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American Studies Lecture Series: Scott Morgensen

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Thursday, May 1, 2014 4:00 PM - Thursday, May 1, 2014 6:00 PM
SUB - Lobo A&B

Please join us May 1st at 4:00PM at the University of New Mexico for a talk by Scott Morgensen, Associate Professor of Gender Studies and Cultural Studies at Queen’s University. 

Indigenous Governance and the Critique of Queer Settler Colonialism

The field of queer studies bears responsibilities to Indigenous governance, which I address by engaging new work in queer Indigenous studies and advancing the critique of queer settler colonialism. Recent queer and trans* interrogations of incarceration, militarization, and empire resonate with challenges to settler colonialism, but queer theories and politics generally still invest in conquest and anti-indigeneity. Within Native studies, scholars have argued that when queer critics preemptively frame nationhood or kinship as normative, they erase indigeneity and dismiss Indigenous governance. I ply such claims to consider how, among queer non-Natives, embracing non-normativity or the destabilization of boundaries articulates the logic of the frontier to make settlement a condition of queer imaginings. I then ask: When do non-Natives invoke critically queer affinities precisely to evade their landed responsibilities to Indigenous governance? How can gestures to queer anti-colonialism still invest in the work of occupying, incorporating, and replacing Indigenous peoples? I argue that these acts are directly disrupted today when queer Indigenous criticism turns to highlight the decolonization of nationhood, genealogy, and sovereignty within resurgent Indigenous governance.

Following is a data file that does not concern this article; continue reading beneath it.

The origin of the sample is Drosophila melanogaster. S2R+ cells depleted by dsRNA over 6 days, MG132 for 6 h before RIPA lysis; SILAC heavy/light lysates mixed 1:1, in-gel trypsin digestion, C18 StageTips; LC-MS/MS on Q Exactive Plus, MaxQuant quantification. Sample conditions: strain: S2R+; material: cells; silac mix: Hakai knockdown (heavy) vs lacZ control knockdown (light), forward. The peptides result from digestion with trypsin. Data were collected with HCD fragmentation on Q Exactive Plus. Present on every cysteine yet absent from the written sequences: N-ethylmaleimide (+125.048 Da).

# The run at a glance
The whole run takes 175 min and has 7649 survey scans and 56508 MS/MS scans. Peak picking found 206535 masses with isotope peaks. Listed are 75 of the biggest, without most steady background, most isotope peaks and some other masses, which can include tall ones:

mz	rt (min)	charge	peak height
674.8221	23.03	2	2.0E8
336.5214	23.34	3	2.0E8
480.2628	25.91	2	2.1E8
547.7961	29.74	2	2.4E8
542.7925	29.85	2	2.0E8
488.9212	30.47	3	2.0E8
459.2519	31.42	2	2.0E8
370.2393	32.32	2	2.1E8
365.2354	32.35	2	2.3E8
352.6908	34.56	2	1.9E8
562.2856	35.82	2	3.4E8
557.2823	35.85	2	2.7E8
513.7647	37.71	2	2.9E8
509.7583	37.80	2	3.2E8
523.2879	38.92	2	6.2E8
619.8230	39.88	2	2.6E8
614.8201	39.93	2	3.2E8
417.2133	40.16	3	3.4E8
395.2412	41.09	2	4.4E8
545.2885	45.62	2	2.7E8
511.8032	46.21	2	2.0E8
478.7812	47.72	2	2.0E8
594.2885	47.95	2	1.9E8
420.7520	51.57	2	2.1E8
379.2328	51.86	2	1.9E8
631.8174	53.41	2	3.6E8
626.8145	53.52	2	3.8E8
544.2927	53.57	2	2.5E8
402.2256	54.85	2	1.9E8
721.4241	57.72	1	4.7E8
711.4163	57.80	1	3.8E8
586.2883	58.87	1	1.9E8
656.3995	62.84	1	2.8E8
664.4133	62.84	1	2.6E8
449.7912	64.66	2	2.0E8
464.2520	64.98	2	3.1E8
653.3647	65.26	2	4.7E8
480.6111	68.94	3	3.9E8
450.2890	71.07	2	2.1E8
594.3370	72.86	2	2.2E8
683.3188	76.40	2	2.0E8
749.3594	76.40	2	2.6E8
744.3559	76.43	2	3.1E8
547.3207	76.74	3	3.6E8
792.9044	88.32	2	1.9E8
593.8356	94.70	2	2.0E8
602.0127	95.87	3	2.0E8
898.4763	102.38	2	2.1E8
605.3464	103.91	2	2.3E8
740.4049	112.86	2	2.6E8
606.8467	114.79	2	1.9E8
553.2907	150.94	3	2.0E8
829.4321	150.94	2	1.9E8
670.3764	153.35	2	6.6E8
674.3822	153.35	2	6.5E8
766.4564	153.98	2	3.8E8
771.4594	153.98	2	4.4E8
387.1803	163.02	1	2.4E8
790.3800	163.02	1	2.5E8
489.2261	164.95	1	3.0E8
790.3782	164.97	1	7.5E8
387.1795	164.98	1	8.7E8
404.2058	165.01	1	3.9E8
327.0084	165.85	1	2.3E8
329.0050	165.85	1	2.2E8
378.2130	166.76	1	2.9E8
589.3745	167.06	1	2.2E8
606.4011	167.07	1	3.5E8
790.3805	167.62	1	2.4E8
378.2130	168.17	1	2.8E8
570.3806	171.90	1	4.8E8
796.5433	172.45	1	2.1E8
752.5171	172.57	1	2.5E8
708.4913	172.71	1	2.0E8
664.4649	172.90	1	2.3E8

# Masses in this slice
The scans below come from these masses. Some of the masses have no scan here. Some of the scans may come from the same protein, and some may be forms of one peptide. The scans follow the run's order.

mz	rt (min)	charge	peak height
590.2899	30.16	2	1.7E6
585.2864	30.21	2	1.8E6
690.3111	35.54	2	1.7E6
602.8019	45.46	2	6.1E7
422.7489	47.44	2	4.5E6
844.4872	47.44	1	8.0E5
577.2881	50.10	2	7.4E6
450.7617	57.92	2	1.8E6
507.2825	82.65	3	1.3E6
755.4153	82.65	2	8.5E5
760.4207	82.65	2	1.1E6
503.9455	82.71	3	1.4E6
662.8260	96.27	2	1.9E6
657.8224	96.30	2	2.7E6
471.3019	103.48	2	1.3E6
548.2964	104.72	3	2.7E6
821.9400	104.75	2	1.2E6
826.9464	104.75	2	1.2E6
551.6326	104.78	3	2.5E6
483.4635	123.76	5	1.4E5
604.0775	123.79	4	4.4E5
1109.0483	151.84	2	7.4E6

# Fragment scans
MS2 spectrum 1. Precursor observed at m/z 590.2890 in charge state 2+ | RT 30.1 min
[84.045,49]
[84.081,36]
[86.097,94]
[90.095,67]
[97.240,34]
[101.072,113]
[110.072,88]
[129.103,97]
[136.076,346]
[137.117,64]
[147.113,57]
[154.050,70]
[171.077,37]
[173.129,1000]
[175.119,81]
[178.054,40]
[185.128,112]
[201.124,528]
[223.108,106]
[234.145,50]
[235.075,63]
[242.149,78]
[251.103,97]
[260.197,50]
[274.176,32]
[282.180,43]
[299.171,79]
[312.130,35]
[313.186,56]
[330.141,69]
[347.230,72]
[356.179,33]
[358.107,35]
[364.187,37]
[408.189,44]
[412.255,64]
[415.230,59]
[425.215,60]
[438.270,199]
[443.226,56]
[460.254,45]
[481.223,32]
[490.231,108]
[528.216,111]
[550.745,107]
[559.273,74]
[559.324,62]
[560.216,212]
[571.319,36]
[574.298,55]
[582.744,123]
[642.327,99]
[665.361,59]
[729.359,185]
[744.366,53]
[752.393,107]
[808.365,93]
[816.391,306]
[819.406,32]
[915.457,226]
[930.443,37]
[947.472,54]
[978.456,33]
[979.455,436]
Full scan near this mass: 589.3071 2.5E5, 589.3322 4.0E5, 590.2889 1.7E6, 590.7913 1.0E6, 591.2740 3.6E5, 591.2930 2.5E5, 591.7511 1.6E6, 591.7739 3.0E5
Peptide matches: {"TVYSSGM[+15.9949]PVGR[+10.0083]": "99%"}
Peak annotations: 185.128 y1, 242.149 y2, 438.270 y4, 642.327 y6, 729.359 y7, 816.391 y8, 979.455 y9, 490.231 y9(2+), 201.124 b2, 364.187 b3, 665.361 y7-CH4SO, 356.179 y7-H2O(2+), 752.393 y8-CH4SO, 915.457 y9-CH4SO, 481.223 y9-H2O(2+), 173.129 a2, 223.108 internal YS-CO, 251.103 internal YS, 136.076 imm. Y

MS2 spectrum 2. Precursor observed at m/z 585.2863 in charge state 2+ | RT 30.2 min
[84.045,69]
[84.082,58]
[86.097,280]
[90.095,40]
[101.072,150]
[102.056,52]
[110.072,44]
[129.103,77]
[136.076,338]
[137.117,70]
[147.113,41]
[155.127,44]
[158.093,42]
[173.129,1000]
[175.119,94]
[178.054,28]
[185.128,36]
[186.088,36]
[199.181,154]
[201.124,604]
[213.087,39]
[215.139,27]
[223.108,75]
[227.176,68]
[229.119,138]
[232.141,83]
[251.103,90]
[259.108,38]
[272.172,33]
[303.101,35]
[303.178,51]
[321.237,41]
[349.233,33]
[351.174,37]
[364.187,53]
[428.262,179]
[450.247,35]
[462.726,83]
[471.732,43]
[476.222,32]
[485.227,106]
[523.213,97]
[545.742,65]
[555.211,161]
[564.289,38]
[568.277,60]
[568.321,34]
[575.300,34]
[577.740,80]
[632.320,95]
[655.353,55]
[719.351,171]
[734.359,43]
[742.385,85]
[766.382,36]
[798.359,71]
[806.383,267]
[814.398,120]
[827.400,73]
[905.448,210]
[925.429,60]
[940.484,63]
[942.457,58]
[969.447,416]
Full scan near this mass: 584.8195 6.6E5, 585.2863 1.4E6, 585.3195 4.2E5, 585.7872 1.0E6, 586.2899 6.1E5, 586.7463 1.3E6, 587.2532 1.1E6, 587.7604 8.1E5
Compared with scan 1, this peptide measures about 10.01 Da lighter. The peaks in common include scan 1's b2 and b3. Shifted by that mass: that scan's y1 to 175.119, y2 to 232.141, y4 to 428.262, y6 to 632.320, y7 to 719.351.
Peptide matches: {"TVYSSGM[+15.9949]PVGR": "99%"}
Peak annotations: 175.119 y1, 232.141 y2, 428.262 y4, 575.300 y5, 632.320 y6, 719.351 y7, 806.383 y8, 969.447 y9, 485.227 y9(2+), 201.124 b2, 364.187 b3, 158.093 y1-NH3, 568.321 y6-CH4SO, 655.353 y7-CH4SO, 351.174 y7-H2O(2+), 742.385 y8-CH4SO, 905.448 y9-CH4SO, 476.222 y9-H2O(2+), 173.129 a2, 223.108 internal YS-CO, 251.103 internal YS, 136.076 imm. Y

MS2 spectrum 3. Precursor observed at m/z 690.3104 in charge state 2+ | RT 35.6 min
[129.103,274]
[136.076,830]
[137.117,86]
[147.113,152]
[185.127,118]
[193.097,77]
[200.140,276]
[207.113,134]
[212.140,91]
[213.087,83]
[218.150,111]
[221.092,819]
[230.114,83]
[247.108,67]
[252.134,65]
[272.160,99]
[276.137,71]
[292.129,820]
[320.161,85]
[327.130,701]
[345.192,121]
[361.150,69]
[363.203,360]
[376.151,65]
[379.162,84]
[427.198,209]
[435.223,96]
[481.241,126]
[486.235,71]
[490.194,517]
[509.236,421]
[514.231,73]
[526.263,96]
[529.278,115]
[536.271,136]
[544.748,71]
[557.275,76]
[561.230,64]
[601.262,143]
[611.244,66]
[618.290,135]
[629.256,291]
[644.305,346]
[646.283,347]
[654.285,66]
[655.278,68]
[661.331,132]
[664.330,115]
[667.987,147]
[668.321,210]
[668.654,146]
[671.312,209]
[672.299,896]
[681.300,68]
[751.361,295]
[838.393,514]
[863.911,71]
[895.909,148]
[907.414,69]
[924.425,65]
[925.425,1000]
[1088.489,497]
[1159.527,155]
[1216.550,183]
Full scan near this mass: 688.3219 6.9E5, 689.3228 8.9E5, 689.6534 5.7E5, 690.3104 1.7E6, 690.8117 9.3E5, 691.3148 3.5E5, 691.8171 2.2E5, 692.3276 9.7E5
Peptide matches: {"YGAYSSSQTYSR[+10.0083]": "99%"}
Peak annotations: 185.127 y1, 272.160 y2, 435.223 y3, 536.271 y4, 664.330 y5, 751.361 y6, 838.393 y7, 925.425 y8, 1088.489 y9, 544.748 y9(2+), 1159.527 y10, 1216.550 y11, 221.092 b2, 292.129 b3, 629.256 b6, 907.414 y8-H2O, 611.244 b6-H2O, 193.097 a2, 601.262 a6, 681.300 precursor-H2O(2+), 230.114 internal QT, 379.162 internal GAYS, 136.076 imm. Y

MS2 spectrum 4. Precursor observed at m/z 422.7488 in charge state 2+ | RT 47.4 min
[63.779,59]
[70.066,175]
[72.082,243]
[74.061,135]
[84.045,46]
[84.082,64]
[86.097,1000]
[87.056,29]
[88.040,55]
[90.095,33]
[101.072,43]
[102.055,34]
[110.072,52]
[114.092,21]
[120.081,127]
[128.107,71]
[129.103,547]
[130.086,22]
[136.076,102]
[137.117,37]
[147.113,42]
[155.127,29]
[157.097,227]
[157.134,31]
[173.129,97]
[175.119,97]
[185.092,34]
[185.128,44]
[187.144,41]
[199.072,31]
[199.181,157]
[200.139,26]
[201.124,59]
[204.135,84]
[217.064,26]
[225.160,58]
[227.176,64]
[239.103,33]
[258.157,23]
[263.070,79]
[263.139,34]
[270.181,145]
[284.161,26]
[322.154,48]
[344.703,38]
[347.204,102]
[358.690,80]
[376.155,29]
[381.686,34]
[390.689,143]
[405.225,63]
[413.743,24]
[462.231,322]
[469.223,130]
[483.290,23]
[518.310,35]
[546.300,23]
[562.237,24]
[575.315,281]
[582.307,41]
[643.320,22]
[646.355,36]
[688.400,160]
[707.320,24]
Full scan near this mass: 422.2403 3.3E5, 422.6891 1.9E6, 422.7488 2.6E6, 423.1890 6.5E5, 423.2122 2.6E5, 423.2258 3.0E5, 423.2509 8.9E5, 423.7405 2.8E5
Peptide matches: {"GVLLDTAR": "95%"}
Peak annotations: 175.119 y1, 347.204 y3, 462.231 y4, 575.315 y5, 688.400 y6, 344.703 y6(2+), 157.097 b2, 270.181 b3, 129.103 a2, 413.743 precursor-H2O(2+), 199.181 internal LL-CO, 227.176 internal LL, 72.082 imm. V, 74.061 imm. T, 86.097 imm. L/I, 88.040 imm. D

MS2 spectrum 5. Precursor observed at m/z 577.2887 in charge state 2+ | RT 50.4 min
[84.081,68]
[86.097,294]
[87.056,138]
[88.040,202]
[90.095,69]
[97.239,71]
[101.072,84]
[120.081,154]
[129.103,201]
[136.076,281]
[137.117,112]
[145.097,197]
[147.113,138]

Scott Morgensen is Associate Professor in the Department of Gender Studies and the Graduate Program in Cultural Studies at Queen’s University. He is the author of Spaces between Us: Queer Settler Colonialism and Indigenous Decolonization (University of Minnesota Press, 2011), and the co-editor of Queer Indigenous Studies: Critical Interventions in Theory, Politics, and Literature (University of Arizona Press, 2011) and of “Karangatia: Calling Out Gender and Sexuality in Settler Societies,” special issue of the journal Settler Colonial Studies (2012). His essays appear in American Indian Culture and Research Journal, American Quarterly, Gender Place and Culture, GLQ, Jadaliyya, Periscope, Settler Colonial Studies, Women and Performance, and Women’s Studies, as well as in book collections in the fields of queer, feminist, and Native studies. Currently he is co-editor of the Journal of Critical Race Inquiry and Principal Investigator of a SSHRC-funded ethnographic research project, “Racism and Settler Colonialism in Canadian LGBTQ Politics” (2012-2016).

Sponsored by: American Studies, the American Studies Graduate Student Association, Women Studies program, the Lesbian Gay Bisexual Transgender and Questioning Resource Center, Peace Studies, Communication and Journalism, English, Anthropology, OutQueerGrads, and the Feminist Research Institute.

This Talk is Free and Open to the Public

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